Many defenders of liberty have felt the need to reflexively defend gun-toting citizens at these rallies. This is a mistake, or at least an incomplete response. A far more productive contribution to an otherwise impoverished debate is to emphasize privatization as a solution. We can only find a just and efficient resolution by treating this as a tragedy of the commons issue.
Both sides have a point but neither can ever be satisfied as long as thoroughfares, parks, and other venues for town halls or rallies continue to be government owned. Under private property, the issue becomes a relatively simple one: the owner decides who can carry guns. The problem (to the extent it is a problem) arises only when we take private property out of the equation. In the absence of privatization, the controversy will never end until one side or the other forces its will over the commons through the brute force of legislation.
While watching this creepy video, you too can pledge to be"a servant to our president."
The Chicago Tribune (T.R.M. Howard's and Emmett Till's hometown newspaper) and the Washington Post were not interested in running this piece linking Howard to the anniversary of Emmett Till's slaying nor was the Washington Post. Fortunately for us, the Los Angeles Times picked it up:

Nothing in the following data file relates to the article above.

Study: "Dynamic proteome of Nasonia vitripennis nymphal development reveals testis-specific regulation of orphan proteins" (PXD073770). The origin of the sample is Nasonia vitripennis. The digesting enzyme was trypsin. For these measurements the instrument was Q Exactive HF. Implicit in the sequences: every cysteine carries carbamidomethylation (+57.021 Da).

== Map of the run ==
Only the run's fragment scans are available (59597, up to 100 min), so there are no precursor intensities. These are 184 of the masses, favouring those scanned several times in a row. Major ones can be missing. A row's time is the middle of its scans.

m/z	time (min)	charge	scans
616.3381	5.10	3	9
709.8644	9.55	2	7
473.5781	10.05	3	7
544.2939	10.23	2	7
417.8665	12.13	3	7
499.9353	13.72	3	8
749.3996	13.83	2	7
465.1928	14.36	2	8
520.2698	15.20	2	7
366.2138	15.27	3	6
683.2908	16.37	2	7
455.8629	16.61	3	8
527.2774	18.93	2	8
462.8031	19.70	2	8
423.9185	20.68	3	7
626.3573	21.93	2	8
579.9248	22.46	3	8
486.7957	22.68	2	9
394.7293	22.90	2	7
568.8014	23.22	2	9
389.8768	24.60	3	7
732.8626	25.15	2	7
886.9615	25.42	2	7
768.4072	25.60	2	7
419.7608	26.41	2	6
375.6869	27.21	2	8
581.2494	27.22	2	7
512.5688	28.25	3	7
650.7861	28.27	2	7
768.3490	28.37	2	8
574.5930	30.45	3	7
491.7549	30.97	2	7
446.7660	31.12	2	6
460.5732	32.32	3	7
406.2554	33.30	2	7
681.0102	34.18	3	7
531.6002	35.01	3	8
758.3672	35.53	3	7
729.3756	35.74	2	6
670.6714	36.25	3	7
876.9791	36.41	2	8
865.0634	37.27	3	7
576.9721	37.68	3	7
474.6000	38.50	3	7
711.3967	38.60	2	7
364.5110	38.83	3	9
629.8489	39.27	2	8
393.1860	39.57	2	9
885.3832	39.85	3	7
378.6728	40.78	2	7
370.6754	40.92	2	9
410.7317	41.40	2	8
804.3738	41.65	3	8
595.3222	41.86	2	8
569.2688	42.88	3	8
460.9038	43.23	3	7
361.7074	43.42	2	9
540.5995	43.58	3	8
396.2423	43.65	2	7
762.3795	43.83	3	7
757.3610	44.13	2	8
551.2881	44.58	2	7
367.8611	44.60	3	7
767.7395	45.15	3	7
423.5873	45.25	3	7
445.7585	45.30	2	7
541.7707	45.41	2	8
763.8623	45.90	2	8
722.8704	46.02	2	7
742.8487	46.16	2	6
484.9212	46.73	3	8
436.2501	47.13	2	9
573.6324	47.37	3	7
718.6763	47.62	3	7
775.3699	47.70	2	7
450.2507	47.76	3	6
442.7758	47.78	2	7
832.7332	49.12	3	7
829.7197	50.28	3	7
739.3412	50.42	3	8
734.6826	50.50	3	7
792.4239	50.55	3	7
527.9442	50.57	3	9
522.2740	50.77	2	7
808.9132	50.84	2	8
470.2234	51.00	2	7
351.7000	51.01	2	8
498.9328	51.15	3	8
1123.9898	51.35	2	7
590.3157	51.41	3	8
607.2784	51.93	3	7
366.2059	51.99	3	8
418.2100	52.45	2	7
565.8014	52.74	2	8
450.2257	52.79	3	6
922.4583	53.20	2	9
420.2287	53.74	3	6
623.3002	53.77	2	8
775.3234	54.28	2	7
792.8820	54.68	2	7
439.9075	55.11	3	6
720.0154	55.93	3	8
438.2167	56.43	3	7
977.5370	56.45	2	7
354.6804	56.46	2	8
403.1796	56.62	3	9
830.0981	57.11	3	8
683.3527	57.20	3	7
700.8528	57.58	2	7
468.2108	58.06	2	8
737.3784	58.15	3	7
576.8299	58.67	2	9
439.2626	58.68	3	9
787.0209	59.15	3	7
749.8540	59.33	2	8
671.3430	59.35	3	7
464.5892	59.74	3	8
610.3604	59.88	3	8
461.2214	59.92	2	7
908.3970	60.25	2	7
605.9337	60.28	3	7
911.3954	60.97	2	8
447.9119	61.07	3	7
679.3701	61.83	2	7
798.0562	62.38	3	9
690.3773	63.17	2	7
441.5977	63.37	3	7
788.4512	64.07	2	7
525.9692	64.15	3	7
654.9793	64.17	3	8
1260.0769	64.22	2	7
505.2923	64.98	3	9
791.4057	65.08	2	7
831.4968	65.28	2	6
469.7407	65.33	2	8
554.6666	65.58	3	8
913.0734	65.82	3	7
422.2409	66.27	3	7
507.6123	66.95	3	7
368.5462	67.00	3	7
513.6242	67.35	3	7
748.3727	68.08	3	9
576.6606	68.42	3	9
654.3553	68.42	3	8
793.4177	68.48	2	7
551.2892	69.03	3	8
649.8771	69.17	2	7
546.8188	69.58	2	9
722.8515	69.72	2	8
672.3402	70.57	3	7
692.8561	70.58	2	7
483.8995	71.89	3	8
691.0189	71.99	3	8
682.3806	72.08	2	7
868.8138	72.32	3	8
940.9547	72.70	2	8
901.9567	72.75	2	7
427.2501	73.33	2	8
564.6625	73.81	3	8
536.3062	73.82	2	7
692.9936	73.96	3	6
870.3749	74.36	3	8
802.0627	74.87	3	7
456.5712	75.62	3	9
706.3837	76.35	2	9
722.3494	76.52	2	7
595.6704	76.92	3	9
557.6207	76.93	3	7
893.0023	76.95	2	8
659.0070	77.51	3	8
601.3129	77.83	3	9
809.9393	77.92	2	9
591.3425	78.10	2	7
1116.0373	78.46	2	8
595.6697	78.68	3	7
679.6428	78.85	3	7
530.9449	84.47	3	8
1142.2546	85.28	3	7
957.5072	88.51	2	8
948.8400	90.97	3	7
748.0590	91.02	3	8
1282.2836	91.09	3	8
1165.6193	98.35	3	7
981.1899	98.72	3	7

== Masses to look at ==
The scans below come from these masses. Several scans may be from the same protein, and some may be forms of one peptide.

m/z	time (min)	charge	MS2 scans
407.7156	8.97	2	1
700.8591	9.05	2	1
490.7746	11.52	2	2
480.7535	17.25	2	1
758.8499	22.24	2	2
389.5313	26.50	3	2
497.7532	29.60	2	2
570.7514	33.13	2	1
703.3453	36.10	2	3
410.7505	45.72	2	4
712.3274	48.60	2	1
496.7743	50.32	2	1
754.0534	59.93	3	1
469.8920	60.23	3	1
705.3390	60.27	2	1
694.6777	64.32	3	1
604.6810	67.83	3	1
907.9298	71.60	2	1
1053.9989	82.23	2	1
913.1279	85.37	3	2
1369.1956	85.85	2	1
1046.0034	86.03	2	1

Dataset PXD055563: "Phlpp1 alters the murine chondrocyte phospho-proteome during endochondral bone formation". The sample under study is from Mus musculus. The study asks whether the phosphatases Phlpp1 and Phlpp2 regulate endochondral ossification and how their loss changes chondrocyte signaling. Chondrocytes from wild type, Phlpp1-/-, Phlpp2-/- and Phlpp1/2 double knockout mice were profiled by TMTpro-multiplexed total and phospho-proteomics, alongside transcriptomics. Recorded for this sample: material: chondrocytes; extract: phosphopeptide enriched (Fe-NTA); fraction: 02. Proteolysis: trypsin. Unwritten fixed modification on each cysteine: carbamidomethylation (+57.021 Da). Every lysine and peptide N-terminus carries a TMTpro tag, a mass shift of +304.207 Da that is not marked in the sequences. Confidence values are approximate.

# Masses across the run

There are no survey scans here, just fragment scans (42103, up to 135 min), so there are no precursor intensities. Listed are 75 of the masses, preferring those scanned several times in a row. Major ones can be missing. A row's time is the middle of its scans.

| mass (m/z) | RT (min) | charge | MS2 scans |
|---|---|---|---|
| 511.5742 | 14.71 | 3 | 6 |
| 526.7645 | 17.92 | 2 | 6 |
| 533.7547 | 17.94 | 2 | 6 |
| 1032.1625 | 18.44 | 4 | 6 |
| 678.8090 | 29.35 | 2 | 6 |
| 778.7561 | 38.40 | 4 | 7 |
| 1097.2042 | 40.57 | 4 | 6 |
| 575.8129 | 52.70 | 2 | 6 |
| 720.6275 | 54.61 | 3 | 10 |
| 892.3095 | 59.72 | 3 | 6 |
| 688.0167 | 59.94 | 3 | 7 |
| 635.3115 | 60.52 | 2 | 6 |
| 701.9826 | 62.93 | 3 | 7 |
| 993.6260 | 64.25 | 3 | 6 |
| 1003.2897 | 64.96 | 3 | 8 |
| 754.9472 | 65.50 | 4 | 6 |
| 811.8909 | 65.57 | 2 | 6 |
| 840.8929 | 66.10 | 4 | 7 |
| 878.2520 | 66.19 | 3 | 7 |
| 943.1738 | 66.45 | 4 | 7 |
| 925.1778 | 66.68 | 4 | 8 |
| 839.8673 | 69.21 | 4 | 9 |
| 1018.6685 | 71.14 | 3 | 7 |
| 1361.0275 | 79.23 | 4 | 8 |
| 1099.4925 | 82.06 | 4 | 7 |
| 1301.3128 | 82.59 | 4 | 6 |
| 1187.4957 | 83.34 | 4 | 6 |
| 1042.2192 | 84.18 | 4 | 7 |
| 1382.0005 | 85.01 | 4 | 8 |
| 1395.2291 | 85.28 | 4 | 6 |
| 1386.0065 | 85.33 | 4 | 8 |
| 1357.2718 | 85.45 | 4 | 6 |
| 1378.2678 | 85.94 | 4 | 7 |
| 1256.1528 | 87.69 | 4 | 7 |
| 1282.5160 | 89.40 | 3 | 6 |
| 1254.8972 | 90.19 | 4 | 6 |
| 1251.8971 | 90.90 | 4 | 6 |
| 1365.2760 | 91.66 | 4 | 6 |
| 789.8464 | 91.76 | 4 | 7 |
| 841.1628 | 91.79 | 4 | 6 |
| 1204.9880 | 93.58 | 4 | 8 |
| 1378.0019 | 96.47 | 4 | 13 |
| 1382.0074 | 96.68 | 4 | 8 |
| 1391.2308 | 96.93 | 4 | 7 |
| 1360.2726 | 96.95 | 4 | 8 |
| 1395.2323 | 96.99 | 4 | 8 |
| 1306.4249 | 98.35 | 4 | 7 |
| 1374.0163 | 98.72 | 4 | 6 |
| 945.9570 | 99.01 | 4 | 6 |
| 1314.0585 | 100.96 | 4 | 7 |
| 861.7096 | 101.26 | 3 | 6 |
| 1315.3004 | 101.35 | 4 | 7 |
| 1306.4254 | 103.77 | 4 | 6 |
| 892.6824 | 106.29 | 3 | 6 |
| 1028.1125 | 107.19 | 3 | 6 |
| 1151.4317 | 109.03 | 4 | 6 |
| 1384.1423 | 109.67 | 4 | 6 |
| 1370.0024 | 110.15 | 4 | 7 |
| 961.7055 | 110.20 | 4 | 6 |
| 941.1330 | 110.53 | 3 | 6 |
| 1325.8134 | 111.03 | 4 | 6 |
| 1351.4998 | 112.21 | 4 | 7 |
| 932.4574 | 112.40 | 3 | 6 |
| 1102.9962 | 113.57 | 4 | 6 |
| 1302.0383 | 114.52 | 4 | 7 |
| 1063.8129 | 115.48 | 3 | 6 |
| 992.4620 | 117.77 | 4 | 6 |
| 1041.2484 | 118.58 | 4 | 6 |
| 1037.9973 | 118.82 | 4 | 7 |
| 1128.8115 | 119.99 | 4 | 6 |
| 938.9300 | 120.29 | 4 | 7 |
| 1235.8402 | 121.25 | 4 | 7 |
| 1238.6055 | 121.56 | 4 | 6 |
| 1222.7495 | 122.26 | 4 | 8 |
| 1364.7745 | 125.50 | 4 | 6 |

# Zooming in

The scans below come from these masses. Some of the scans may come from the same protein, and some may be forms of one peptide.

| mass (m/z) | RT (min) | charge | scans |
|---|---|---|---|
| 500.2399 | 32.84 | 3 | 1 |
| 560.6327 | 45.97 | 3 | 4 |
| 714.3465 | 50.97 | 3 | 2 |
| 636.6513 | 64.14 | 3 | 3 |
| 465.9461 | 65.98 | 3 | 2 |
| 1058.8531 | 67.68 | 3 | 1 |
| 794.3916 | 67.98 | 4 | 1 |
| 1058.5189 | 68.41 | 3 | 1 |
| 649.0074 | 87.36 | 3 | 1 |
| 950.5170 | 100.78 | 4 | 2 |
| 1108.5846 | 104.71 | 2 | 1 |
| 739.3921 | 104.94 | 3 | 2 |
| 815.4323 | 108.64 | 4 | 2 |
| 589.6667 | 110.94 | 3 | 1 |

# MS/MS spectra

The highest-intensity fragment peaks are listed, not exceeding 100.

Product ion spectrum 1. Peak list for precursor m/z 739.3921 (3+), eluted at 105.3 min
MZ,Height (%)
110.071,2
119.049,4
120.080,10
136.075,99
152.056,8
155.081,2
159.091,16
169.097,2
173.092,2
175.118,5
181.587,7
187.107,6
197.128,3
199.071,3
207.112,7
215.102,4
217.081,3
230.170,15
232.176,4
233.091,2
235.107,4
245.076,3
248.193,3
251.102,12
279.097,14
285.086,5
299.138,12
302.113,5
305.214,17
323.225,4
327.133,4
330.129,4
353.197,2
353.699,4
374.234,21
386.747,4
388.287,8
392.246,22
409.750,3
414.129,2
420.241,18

Howard's place in history has been woefully slighted. Without him, we might never have heard of Rosa Parks, Fannie Lou Hamer, Medgar Evers or Operation PUSH. Howard was the crucial link connecting the Till slaying and the rise of the modern civil rights movement.
The picture above shows Howard with Emmett's mother, Rep. Charles Diggs, and trial witnesses.
When I was seven years old or so growing up in the small town of Albert Lea, Minnesota, Paul Harvey was one of the first voices I heard in the morning. His memorable over-the-top delivery kept me entertained as I gulped down my mother’s signature “mush” (which, contrary to the name, was a tasty Norwegian dish of cream, cinnamon, and butter). None of the reserved Minnesota adults I knew sounded like that! Harvey’s bracing “Good Day!” helped get me in the right frame of mind for the coming day in school--one my least favorite activities.